About the department

Our role

The department was established as one of the original seven Australian Government departments in 1901 to serve as a legal and constitutional adviser to government. Despite changes in responsibilities over that 114-year history, our central role in government has remained constant. Today we support the Attorney-General as the First Law Officer of the Commonwealth, lead within government on justice and home affairs policy, protect and promote national security, and work actively to ensure broad participation in, and access to, Australia’s arts and culture.

Our outcome and programme structure

The Australian Government seeks to achieve benefits for the community (outcomes) primarily through programmes delivered by agencies. Our outcomes, programmes and performance targets are set out each year in the Portfolio Budget Statements and the Portfolio Additional Estimates Statements. This annual report responds to the performance measures set out in those documents, setting out our intended and actual performance for the year. Our outcomes and programmes are:

  • Outcome 1: A just and secure society through the maintenance and improvement of Australia’s law and justice framework and its national security and emergency management system
    • Programme 1.1: Attorney-General’s Department operating expenses—Civil justice and legal services
    • Programme 1.2: Attorney-General’s Department operating expenses—National security and criminal justice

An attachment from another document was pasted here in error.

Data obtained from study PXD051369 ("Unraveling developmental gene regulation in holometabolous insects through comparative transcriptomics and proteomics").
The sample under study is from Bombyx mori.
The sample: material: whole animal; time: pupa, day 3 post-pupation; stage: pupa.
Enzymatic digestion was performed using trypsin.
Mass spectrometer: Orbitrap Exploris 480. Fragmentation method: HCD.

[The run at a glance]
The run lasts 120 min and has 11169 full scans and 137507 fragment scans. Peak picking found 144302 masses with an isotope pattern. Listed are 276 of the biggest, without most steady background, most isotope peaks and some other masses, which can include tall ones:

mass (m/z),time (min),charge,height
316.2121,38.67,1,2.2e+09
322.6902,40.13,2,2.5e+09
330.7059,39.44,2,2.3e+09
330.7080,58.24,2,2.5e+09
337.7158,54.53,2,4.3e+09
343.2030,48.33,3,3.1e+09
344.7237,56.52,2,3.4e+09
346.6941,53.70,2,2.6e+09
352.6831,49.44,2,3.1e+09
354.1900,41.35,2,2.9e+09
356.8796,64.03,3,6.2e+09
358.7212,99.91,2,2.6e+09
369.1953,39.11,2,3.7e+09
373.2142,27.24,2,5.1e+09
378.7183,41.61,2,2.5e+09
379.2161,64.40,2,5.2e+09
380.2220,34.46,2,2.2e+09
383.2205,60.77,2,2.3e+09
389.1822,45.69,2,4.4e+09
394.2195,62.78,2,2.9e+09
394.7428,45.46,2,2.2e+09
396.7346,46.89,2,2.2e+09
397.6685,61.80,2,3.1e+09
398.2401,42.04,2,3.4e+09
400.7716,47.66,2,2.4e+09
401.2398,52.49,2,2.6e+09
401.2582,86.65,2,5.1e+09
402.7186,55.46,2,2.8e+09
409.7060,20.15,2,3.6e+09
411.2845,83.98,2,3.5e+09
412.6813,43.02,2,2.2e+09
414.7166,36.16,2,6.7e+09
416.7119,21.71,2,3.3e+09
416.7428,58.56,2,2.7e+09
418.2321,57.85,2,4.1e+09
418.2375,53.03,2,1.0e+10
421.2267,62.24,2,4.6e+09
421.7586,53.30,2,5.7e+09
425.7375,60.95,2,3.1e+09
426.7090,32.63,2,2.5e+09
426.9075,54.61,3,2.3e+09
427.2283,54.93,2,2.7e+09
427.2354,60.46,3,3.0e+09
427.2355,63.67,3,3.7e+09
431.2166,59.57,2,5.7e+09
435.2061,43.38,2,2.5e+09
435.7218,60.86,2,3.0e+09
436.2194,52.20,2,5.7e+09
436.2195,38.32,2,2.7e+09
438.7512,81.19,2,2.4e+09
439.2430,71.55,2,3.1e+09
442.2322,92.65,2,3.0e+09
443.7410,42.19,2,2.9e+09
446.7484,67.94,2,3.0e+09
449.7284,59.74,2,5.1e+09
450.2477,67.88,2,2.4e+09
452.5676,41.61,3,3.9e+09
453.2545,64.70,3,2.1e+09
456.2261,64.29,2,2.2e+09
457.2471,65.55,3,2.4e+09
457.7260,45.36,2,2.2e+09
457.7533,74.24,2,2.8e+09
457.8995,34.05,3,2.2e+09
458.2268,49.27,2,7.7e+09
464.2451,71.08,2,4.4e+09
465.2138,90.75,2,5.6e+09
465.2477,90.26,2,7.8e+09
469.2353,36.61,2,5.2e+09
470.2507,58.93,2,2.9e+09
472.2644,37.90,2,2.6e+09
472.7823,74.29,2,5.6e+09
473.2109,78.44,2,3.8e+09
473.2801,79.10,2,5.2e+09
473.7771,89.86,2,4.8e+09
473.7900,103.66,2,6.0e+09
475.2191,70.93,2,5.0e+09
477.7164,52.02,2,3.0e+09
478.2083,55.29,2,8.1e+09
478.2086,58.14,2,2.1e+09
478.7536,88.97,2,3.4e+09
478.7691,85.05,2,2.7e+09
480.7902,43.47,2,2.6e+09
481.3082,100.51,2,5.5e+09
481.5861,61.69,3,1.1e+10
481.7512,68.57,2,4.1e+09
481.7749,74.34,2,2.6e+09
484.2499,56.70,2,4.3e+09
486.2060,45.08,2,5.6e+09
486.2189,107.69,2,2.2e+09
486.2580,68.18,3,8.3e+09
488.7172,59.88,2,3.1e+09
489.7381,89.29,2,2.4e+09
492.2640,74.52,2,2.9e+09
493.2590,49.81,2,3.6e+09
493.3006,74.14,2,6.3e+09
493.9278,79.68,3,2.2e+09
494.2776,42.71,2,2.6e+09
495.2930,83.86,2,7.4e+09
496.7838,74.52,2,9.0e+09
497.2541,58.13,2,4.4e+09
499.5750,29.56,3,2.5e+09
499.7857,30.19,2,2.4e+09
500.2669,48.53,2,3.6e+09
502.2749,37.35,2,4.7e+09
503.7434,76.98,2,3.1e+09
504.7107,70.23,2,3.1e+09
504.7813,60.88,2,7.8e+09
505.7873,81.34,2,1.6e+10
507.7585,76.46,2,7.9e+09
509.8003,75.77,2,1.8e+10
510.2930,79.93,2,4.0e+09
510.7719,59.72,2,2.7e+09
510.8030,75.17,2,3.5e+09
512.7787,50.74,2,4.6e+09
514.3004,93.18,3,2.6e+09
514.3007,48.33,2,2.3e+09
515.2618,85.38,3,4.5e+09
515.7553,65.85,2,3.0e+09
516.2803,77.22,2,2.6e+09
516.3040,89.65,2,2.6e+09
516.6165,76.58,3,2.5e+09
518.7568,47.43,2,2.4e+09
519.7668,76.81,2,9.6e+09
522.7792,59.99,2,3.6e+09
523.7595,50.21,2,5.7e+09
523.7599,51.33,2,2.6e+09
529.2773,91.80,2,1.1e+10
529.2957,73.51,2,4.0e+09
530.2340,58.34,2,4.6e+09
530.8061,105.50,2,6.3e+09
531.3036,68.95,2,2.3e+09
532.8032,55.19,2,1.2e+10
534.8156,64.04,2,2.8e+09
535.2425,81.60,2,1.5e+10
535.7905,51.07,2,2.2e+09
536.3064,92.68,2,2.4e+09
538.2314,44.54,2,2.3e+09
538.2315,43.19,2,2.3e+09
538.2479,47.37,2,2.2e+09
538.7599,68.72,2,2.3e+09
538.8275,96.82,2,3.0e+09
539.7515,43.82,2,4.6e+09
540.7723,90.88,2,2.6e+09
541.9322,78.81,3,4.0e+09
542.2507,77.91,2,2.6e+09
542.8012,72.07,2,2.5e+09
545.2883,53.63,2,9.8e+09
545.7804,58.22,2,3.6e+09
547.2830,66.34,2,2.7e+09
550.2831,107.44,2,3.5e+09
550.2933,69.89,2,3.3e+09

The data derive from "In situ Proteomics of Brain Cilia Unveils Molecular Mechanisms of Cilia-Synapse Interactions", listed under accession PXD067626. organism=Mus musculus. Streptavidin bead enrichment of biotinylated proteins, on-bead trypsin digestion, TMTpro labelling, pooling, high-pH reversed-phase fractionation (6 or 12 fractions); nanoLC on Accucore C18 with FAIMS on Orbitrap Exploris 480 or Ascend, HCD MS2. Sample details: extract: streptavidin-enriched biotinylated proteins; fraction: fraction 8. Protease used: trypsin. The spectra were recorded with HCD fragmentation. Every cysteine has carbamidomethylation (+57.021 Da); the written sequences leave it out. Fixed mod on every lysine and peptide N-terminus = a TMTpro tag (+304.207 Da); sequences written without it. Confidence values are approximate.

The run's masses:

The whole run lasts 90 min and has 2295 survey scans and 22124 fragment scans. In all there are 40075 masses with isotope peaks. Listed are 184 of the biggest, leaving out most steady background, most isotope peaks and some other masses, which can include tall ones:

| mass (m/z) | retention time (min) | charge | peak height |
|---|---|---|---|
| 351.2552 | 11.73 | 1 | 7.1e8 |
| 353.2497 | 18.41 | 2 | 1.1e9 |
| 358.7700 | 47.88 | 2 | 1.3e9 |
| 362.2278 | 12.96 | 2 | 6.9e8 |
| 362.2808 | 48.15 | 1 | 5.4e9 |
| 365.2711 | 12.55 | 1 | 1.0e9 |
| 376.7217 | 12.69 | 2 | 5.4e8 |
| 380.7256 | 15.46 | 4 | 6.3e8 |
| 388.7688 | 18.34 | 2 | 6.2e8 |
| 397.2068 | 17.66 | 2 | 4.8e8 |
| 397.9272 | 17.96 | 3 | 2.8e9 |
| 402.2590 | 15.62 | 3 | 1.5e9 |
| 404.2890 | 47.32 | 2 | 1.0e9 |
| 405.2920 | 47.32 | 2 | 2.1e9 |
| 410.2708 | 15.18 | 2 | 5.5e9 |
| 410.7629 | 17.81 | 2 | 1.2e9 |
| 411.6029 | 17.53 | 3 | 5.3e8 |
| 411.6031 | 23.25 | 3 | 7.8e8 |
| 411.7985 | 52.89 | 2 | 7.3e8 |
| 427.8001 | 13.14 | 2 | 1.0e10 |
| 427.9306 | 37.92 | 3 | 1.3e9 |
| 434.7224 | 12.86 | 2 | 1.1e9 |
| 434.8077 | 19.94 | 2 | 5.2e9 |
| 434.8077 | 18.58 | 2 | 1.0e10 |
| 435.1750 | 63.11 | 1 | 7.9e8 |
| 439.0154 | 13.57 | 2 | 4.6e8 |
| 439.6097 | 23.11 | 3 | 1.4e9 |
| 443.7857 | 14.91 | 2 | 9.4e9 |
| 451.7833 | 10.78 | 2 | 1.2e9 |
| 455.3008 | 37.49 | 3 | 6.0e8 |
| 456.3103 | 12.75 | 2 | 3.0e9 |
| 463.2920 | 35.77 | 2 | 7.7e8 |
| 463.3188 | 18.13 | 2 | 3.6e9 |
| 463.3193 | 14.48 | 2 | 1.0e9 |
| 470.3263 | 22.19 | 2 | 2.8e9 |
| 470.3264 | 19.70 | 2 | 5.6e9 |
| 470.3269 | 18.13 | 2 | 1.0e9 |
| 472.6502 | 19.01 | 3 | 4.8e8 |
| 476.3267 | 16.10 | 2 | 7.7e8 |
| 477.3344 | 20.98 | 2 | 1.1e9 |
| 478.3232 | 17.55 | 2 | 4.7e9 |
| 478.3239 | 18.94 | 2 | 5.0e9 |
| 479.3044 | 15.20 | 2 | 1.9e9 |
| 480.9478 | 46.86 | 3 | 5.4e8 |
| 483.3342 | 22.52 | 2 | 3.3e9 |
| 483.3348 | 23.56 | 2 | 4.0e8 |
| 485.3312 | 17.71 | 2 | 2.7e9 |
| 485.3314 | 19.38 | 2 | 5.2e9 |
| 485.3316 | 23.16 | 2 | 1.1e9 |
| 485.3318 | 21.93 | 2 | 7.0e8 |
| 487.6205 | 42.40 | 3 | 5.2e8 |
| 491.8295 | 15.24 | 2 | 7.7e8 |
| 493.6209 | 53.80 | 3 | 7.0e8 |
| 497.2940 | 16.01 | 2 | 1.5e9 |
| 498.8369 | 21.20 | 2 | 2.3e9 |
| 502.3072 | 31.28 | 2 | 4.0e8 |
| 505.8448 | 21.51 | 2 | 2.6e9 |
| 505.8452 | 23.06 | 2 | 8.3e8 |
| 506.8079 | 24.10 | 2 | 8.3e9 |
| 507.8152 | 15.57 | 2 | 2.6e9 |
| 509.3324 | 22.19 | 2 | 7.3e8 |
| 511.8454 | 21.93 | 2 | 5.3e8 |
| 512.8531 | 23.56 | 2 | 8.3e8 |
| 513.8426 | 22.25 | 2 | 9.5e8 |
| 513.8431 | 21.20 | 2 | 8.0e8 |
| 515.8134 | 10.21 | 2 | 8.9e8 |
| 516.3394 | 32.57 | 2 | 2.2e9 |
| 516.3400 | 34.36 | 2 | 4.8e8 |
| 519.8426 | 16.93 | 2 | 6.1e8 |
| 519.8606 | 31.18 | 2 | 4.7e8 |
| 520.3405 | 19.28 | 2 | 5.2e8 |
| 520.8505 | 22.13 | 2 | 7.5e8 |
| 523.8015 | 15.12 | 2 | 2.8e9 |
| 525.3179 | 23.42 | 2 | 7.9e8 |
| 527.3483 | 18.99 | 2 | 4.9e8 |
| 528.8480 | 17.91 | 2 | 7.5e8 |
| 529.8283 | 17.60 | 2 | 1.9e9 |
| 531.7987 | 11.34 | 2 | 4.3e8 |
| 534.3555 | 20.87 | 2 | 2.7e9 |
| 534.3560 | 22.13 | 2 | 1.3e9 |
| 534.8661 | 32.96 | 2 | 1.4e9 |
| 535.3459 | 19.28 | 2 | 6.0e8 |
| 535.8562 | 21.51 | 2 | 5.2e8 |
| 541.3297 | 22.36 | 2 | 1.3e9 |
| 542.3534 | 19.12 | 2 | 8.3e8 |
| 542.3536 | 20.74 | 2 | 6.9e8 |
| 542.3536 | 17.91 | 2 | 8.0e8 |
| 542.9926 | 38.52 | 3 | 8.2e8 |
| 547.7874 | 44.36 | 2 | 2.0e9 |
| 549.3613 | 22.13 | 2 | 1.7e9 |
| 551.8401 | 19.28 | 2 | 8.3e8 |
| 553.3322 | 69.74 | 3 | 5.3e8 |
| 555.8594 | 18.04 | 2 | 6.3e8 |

• Programme 1.3: Justice services
    • Programme 1.4: Family relationships
    • Programme 1.5: Indigenous law and justice
    • Programme 1.6: National security and criminal justice
    • Programme 1.7: Australian Government disaster financial support payments
    • Programme 1.8: Royal commissions
  • Outcome 2: Participation in, and access to, Australia’s arts and culture through developing and supporting cultural expression
    • Programme 2.1: Arts and cultural development

Changes to our outcome and programme structure

In the 2014–15 Portfolio Budget Statement the department’s programme structure reflected changes from the 2013–14 Portfolio Additional Estimates in which the Ministry of the Arts was consolidated into the department, which added an additional outcome (Outcome 2).

How we are structured

In 2014–15 the department was divided into three groups to deliver our programmes effectively and efficiently against strategic aims and broader portfolio objectives.

  • Civil Justice and Legal Services Group—responsible for matters including legal services provided to the Australian Government, federal courts and tribunals jurisdiction, resourcing and administration issues, family law, copyright, privacy, personal property securities, bankruptcy, intercountry adoption, commercial and administrative law, international law, human rights, legal assistance, native title, constitutional law, classification and the arts
  • National Security and Criminal Justice Group—responsible for national security, counter-terrorism and protective security, national security resilience policy, emergency management, criminal justice and international crime cooperation
  • Strategic Policy and Coordination Group—responsible for the provision of strategy and policy advice across the department, corporate counsel advice, cabinet and ministerial coordination, strategic communication, people and financial management, information technology and knowledge management.

Figure 1: Our organisational structure linked to outcomes and programmes at 30 June 2015

Attorney General Department organisational structure

Figure 1 alternate text